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Panorama Circolare, Valstagna, Arte Sella, Trentino, Estate 2018

The Art of Nature

A reflection on the climate change theme through art exhibitions that have the environment at their core.

by Anna Volpicelli
27 July 2020
8 min read
byAnna Volpicelli
27 July 2020
8 min read

When German artist Nils-Udo began to create works of art in nature in 1972, the problem of climate change was still far away. "At that time, we didn't have these problems. I grew up in Bavaria and nature had always been part of my art —first as a painter and then with works I made amid parks or natural environments," says the artist. More than 30 years have passed since then, and needless to say, Udo's relationship with nature has changed. "I believe it is possible to find a connection with works in nature and what is happening in the world. I have traveled among 40 countries, and I realize that the world is in much more danger than in the past."

Nils-Udo is one of the pioneers of the European the Art in Nature movement. Born in early 70s as a celebration of the beauty of nature, the initiative now attracts artists from all walks of life, eager to embrace its effectiveness at also addressing ecological issues. Among some of the organizations leading the charge Arte Sella, Arte in Bosco and Cape Farewell.

Enhancing the beauty and the respect of the environment

In addition to its aesthetic beauty, those who uphold art in nature say it inspires a reflection on climate problems. In Italy and Europe, a series of art organizations want to inspire a more respectful connection and relationship with nature. For more than 30 years, Arte Sella, a cultural association in Val di Sella, Trentino, has represented the place where art, music, dance and other expressions of human creativity come together. The goal: To give life to a unique dialogue between human fragility and the natural world.

Founded in October 1989 by Emanuele Montibeller, who currently serves as artistic director, Arte Sella's project revolves around the concept that nature must be defended as a treasure chest of human memory, and the objective is to abandon the works to natural decay. Working with an eclectic mix of international artists, including the aforementioned Nils-Udo, as well as Giuliano Mauri (known for the iconic Vegetal Cathedral), Arne Quinze, John Grade and Michelangelo Pistoletto, the Trentino association designed a route between its mountains called ArteNatura.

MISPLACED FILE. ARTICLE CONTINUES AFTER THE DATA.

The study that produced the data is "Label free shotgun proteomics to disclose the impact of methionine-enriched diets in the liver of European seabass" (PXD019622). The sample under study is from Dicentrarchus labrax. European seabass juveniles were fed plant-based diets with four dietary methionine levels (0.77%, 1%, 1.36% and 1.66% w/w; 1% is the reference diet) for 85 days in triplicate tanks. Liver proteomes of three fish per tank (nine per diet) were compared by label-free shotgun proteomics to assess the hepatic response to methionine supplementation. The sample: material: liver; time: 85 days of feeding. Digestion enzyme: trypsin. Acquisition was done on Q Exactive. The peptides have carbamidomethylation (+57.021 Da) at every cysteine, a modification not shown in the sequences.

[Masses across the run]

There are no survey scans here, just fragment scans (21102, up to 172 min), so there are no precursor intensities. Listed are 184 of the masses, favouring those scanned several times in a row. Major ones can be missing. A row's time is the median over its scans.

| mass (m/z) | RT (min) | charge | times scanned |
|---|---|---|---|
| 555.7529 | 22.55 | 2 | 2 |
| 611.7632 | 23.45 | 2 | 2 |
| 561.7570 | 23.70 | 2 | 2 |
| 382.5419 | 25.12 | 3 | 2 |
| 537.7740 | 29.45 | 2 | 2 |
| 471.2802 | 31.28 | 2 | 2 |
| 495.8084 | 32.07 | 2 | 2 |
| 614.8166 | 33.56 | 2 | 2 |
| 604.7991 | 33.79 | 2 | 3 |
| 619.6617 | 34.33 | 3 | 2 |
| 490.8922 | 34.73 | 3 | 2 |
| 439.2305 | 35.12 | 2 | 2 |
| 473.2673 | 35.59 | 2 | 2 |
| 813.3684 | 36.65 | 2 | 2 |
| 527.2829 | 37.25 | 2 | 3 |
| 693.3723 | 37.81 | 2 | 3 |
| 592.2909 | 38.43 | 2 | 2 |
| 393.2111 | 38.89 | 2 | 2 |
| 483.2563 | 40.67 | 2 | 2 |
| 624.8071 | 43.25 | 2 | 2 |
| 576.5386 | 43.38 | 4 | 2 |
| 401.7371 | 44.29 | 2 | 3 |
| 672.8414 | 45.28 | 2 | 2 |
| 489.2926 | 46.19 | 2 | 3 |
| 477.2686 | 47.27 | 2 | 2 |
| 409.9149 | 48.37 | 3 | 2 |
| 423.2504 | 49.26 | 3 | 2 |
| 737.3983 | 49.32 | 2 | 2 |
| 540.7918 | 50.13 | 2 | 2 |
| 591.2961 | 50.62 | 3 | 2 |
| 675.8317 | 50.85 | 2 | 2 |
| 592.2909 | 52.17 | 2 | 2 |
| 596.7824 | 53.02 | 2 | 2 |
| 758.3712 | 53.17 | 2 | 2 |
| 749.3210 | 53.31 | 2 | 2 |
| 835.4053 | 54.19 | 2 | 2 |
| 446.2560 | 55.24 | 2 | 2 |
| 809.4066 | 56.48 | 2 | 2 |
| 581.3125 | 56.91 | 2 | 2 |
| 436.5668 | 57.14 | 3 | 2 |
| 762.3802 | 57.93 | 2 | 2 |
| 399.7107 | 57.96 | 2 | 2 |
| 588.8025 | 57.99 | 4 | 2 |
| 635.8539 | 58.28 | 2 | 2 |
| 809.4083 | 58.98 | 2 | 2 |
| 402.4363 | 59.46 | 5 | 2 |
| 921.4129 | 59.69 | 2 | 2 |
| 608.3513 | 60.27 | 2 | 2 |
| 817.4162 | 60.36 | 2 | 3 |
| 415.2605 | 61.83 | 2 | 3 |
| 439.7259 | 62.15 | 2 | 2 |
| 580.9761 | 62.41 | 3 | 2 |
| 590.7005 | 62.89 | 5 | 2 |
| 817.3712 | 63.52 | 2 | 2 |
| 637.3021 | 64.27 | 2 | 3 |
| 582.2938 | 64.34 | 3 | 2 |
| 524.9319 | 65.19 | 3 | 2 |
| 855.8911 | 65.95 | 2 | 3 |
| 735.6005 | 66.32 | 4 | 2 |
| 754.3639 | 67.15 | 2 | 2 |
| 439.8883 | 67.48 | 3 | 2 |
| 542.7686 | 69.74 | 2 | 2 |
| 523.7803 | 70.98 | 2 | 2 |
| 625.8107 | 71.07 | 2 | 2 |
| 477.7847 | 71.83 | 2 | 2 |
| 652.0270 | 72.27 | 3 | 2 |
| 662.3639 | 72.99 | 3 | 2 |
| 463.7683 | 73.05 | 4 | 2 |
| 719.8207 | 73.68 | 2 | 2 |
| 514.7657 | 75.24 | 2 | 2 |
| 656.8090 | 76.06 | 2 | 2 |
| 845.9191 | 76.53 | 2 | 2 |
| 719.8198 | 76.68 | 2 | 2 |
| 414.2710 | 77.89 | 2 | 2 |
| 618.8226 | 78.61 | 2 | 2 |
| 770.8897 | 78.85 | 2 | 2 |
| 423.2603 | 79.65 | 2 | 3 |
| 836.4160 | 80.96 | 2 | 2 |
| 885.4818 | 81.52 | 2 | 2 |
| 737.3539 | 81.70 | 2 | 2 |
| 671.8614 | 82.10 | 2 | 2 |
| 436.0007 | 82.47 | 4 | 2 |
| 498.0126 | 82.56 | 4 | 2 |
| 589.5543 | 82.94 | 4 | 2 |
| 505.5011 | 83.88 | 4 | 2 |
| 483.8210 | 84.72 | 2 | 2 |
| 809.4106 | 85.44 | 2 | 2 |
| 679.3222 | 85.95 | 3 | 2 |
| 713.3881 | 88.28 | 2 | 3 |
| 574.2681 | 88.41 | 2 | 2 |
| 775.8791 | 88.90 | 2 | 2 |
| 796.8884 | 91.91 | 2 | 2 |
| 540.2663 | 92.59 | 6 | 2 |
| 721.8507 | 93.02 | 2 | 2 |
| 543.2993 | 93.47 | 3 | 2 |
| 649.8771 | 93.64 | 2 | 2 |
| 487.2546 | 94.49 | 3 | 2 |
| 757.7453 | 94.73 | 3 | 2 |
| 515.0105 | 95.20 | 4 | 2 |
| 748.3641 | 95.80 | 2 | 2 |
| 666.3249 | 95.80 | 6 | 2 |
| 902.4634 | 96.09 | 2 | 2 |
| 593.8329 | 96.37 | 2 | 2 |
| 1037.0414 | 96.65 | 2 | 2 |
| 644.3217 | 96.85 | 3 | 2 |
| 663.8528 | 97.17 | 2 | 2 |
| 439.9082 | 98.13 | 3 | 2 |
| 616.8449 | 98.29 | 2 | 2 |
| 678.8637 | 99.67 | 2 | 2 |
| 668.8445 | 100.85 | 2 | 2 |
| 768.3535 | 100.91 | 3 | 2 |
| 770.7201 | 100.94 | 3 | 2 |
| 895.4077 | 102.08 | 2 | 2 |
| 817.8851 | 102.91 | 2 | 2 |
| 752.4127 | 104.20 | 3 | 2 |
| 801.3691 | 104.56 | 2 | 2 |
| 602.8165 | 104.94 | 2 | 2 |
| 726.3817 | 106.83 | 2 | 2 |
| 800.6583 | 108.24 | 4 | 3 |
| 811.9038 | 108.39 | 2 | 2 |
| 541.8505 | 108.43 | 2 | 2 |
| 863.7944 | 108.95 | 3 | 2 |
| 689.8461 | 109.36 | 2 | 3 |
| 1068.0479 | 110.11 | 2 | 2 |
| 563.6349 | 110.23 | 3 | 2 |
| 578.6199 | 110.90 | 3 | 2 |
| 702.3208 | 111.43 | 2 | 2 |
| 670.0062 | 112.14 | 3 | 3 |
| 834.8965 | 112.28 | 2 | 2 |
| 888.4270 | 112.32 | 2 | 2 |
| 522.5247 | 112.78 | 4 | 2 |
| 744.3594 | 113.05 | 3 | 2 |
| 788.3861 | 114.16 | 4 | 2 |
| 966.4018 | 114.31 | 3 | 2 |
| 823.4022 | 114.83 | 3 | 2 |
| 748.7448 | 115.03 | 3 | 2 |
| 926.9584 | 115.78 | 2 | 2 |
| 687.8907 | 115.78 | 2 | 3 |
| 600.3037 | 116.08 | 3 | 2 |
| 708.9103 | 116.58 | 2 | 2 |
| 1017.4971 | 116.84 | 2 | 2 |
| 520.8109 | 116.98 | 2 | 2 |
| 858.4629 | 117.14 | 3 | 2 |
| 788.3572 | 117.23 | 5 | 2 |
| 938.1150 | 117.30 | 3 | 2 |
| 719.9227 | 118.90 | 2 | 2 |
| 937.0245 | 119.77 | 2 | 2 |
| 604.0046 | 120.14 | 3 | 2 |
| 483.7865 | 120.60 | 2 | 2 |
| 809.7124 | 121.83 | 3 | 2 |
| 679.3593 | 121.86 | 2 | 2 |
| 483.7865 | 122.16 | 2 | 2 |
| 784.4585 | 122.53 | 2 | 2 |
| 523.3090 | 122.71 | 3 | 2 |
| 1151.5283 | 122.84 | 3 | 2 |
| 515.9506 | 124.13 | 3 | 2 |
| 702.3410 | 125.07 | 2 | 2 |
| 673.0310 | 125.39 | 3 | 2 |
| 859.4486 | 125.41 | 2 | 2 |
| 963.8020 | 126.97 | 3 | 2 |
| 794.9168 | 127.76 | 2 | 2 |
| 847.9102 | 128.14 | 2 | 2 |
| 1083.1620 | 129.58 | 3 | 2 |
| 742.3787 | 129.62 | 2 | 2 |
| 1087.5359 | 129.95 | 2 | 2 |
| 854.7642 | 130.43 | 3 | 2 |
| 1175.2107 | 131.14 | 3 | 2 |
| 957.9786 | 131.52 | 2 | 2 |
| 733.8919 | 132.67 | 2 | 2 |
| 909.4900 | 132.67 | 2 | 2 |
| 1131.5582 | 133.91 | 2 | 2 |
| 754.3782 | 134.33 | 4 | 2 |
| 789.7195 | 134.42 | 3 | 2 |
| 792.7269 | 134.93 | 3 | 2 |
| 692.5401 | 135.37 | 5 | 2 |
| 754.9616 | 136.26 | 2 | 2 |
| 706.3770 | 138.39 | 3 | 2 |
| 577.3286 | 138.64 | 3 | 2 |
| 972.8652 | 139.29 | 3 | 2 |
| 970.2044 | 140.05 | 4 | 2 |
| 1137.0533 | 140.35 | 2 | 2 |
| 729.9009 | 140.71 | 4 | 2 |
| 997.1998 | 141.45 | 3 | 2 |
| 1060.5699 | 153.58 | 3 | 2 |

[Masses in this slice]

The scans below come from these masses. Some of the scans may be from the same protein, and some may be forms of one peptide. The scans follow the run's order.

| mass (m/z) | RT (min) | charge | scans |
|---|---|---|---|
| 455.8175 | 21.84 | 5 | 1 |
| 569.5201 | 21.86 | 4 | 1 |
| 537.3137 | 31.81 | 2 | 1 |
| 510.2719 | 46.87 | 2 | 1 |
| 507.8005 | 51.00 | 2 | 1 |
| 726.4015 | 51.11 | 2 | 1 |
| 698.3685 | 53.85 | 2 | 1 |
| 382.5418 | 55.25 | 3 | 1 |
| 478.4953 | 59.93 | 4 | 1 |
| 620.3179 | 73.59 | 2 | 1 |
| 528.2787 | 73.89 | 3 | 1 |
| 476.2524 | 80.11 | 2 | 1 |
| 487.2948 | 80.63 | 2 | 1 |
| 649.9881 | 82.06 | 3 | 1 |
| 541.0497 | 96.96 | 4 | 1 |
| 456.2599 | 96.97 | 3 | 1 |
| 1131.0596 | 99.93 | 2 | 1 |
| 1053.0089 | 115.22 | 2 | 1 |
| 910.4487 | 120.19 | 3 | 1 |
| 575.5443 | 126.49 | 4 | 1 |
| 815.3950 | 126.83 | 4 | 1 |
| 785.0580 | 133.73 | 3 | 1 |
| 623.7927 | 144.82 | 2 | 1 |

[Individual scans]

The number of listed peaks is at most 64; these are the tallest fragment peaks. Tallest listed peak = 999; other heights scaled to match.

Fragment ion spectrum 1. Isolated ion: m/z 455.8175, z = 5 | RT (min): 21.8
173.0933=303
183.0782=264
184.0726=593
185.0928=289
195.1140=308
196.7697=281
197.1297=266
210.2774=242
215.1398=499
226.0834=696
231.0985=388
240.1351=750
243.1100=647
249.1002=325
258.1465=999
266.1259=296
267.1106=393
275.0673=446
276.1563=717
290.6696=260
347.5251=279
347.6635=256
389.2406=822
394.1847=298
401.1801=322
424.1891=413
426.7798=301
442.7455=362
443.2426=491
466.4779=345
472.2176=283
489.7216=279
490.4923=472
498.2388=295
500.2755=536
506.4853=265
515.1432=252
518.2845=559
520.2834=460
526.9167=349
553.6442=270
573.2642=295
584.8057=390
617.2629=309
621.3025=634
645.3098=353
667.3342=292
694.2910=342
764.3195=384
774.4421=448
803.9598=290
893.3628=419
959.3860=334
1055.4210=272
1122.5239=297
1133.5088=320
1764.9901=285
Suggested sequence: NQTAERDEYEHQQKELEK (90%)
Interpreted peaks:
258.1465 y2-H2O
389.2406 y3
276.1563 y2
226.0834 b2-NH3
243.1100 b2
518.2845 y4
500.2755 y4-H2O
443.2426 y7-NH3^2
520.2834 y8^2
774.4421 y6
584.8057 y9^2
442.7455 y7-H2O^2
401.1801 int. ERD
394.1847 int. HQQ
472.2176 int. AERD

"The principle that revolves around Arte Sella is to produce art in a way that is compatible with the respect for nature," explains Montibeller. Their work also supports the development of territory without altering its original structural aspect by sensitizing the population to environmental issues, he adds. Artists are encouraged to not make radical changes to the territory but rather to recover and create pieces by using natural materials, such as leaves, tree branches, stones and earth.

The creative process and the final work is continually changing, clearly subject to weather conditions and the passing of the seasons. Today Arte Sella is an international reality, in continuous evolution, and it is part of ELAN (European Land Art Network), Dancing Museums and Grandi Giardini Italiani. Montibeller explains that one of their newest projects, spearheaded by Udo, focuses on the topic of plant migration. "As we care for climate issues, we would like to highlight how the ecological damages we are experiencing could have led plants to shift their environments."


Arte Sella

The art of natural elements

With a passion for art and nature, four florist and gardener friends decided to give life to Arte in Bosco, an initiative born three years ago in Ticino, Switzerland. Each year, Arte in Bosco invites artists from across the world to create masterpieces in the middle of the woods. The open-air gallery designs an exhibition path that arises from the encounter between art and nature, explains one of Arte Bosco's founders, Daniele Broggini. "This journey evolves with the seasons and the passage of time in a profound symbiosis with the environment."